SchNet, as implemented in SchNetPack 1.0.0^{[13]}, was used. It predicts the properties of molecules by combining the contributions of individual atoms; however, instead of combining contributions, this study uses the value of the contribution of each atom to predict the value of the atomic shielding constant. The “Number of features to describe atomic environments”, “Number of filters used in continuous-filter convolution”, and “Number of Gaussian functions used to expand atomic distance” were set to SchNet default values of 128, 128, and 25, respectively. The “Number of interaction blocks” and “Cutoff radii” were 2 and 6.0 Å, respectively. Shifted Softplus was used as the activation function for hidden NNs, and Adam optimizer^{[14]} was used at a learning rate of 0.01. The mini-batch size was set to 100. A maximum of 2,000 epochs of training was carried out. As results significantly depend on the initial weights of the neural network, twenty different seeds to generate pseudo-random numbers were used, and the model with the best performance against validation was selected.

### Loss function

Shielding constants exhibited a generalized logistic distribution irrespective of the number of atoms in the clusters [Figure 1]. As this distribution is skewed to the left, if neural networks were trained with the mean squared error (MSE) as a loss function, the neural networks would focus on low values and neglect values around the most frequent value. Therefore, the shielding constant was used for the cumulative distribution function (CDF) of the generalized logistic distribution and the percent point function of the standard normal distribution. In other words, the probability distribution was transformed by adapting the inverse CDF of the standard normal distribution to the CDF of the generalized logistic distribution.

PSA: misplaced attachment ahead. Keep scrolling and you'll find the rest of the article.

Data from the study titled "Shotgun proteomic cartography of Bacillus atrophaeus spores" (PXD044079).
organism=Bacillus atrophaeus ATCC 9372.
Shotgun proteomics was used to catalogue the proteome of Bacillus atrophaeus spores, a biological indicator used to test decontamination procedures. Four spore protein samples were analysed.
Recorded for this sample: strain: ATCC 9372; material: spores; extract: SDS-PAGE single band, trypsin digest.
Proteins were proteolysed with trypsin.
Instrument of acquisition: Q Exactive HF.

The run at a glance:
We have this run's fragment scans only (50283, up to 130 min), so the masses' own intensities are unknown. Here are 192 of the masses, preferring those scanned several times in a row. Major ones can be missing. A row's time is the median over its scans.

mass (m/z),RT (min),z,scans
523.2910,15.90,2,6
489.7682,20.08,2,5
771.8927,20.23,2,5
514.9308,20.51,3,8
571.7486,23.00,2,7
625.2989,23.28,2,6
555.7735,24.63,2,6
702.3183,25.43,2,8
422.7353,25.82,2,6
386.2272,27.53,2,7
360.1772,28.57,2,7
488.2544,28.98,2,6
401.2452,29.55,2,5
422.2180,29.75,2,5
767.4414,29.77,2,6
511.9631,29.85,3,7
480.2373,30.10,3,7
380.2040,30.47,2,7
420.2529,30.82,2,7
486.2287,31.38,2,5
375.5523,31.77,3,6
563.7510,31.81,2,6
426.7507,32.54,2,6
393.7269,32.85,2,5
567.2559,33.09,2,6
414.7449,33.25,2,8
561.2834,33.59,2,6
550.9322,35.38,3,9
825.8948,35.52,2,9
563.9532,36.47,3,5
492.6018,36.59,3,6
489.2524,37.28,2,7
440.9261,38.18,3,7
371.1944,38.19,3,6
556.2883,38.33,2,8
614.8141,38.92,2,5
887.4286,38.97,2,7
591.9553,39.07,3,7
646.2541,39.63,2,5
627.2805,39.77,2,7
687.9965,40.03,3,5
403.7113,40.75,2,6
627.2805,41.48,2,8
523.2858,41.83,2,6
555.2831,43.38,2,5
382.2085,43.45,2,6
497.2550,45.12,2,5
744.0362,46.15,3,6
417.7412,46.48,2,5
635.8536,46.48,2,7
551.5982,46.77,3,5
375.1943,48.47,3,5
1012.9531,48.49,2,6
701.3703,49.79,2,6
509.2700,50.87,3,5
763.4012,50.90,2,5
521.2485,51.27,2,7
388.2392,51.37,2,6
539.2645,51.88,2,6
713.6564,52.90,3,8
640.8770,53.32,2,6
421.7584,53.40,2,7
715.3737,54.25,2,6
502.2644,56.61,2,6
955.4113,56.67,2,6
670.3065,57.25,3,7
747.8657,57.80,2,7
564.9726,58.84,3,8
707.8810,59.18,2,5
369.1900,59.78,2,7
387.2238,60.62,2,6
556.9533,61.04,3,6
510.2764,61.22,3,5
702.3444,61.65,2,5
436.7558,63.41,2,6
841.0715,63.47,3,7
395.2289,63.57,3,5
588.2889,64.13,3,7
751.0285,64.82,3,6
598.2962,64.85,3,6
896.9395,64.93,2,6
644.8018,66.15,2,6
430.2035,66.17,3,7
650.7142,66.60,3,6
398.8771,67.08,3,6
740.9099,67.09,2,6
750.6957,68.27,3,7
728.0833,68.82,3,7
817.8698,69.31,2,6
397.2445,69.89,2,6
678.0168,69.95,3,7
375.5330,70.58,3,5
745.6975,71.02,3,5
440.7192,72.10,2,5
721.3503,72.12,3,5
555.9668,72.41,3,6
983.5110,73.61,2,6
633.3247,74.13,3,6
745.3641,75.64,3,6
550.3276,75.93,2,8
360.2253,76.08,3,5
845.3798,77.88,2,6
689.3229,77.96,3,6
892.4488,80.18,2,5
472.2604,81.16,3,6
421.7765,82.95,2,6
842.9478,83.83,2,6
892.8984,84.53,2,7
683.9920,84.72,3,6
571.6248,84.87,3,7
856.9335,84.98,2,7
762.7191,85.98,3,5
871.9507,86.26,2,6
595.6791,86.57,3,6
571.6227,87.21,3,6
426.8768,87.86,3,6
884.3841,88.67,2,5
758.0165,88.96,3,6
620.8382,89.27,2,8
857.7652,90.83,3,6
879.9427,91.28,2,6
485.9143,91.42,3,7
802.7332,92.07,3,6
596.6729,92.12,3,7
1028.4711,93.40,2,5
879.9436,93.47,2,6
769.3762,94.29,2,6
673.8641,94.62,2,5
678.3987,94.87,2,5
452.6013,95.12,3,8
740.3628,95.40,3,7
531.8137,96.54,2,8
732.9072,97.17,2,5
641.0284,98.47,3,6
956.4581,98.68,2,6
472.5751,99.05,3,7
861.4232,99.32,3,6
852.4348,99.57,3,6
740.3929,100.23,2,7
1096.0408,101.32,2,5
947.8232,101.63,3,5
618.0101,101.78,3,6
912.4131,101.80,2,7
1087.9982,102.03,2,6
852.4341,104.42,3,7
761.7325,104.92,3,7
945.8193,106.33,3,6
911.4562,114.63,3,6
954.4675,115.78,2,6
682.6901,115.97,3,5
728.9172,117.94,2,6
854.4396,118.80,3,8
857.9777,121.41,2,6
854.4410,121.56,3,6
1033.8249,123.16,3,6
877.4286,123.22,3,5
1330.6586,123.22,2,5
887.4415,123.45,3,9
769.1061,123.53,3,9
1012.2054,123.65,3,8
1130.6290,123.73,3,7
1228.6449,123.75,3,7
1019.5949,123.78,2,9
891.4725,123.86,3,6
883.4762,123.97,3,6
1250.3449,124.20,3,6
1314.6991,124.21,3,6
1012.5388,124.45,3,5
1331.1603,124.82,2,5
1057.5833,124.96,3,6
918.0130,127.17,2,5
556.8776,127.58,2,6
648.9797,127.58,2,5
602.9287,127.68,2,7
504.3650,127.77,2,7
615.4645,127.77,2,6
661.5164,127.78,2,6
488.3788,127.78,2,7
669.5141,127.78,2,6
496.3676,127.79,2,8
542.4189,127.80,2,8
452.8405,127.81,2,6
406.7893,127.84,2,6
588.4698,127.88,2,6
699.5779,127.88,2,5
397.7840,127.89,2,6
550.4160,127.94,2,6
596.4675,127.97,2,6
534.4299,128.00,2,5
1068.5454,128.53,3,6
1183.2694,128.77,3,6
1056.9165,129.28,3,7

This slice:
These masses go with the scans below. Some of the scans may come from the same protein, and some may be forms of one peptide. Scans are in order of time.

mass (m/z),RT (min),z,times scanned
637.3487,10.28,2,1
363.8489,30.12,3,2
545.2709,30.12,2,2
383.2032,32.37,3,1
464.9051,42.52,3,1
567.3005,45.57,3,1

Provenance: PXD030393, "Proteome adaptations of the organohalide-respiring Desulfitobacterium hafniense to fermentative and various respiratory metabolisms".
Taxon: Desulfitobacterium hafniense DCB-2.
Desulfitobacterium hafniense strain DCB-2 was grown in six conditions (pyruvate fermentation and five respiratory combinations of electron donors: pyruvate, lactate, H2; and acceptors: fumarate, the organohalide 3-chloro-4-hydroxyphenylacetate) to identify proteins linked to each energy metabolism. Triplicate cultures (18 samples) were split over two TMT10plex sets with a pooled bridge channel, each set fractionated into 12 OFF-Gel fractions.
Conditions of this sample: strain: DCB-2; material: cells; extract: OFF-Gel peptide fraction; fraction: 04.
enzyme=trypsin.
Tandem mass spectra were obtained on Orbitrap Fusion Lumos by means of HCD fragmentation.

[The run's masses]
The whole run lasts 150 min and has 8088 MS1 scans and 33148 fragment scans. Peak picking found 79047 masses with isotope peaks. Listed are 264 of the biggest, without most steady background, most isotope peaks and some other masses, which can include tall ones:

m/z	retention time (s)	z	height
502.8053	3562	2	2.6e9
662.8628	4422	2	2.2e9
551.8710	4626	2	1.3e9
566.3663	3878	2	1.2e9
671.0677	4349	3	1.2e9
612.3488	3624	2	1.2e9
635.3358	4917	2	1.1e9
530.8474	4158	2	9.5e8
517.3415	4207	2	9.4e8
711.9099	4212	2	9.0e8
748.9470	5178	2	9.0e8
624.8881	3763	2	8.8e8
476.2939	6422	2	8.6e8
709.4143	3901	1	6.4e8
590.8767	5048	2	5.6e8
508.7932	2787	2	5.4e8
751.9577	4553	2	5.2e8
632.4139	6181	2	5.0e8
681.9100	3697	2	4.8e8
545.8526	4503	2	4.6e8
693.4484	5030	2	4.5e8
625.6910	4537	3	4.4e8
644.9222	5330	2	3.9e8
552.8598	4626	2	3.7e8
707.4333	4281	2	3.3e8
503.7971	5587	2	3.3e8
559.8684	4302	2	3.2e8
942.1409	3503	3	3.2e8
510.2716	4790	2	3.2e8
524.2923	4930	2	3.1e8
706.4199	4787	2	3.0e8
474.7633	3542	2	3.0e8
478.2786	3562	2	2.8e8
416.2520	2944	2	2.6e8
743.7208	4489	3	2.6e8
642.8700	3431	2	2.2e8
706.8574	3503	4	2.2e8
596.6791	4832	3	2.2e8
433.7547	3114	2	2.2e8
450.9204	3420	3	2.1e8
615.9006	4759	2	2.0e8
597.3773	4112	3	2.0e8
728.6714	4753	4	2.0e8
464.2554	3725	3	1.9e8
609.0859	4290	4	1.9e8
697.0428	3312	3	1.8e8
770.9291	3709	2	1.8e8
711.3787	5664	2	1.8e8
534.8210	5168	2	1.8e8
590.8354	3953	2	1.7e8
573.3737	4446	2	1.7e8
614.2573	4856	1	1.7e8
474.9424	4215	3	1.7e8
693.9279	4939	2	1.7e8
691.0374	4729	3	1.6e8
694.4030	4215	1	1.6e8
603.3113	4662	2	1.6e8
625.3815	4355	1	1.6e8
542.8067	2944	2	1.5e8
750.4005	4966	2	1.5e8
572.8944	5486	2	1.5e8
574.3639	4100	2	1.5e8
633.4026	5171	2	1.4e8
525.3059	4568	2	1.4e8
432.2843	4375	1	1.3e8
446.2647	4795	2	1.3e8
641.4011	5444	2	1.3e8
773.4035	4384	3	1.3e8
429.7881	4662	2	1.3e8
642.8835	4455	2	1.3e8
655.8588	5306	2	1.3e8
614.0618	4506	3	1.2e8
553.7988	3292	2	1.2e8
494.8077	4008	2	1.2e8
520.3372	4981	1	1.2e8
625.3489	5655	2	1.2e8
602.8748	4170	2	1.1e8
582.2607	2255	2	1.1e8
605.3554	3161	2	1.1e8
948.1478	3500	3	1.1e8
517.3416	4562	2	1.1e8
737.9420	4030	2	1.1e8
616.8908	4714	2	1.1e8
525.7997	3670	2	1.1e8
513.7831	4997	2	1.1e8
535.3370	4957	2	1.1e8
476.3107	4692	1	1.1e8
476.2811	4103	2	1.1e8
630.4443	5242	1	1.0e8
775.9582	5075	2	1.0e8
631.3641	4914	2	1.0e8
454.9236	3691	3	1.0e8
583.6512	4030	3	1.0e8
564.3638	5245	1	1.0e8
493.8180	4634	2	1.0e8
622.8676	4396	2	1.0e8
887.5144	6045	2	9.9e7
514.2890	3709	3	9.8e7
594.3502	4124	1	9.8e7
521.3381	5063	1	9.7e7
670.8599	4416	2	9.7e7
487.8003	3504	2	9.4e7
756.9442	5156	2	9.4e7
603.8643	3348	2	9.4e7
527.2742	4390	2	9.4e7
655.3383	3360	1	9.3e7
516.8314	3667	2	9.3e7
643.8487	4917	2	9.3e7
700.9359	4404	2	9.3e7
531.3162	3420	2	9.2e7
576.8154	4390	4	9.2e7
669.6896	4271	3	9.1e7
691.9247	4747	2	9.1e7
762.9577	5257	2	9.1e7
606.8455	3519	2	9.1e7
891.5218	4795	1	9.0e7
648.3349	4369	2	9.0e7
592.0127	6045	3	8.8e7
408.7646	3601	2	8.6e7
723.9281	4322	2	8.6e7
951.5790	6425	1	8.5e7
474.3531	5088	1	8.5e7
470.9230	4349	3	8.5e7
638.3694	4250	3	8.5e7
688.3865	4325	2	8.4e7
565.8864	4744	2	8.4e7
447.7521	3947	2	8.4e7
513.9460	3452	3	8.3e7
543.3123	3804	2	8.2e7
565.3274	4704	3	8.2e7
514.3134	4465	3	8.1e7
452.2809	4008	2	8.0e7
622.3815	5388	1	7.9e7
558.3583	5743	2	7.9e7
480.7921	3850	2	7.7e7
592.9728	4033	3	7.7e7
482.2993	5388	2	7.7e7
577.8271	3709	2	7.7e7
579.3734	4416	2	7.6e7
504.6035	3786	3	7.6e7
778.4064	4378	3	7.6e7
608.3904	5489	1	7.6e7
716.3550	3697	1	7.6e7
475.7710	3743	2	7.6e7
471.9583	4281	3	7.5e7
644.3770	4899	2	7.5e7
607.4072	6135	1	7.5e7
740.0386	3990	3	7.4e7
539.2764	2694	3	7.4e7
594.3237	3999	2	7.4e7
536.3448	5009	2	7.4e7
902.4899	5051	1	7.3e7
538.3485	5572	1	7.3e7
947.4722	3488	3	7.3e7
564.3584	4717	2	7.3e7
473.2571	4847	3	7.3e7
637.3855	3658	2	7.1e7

Figure 1. Distribution of the shielding constant σ_{iso} for cluster size n and the fitting curve of the generalized logistic distribution.

The generalized logistic distribution used parameters fitted to the distribution of shielding constants in the training set.

The loss function was set as follows, with a term added to the MSE to reproduce the distribution.

where **y** is the shielding constant calculated using the DFT and is the shielding constant predicted by the neural network, . In addition, are the values of shielding constants sorted in the mini-batch. In this study, *a* = 3 was used.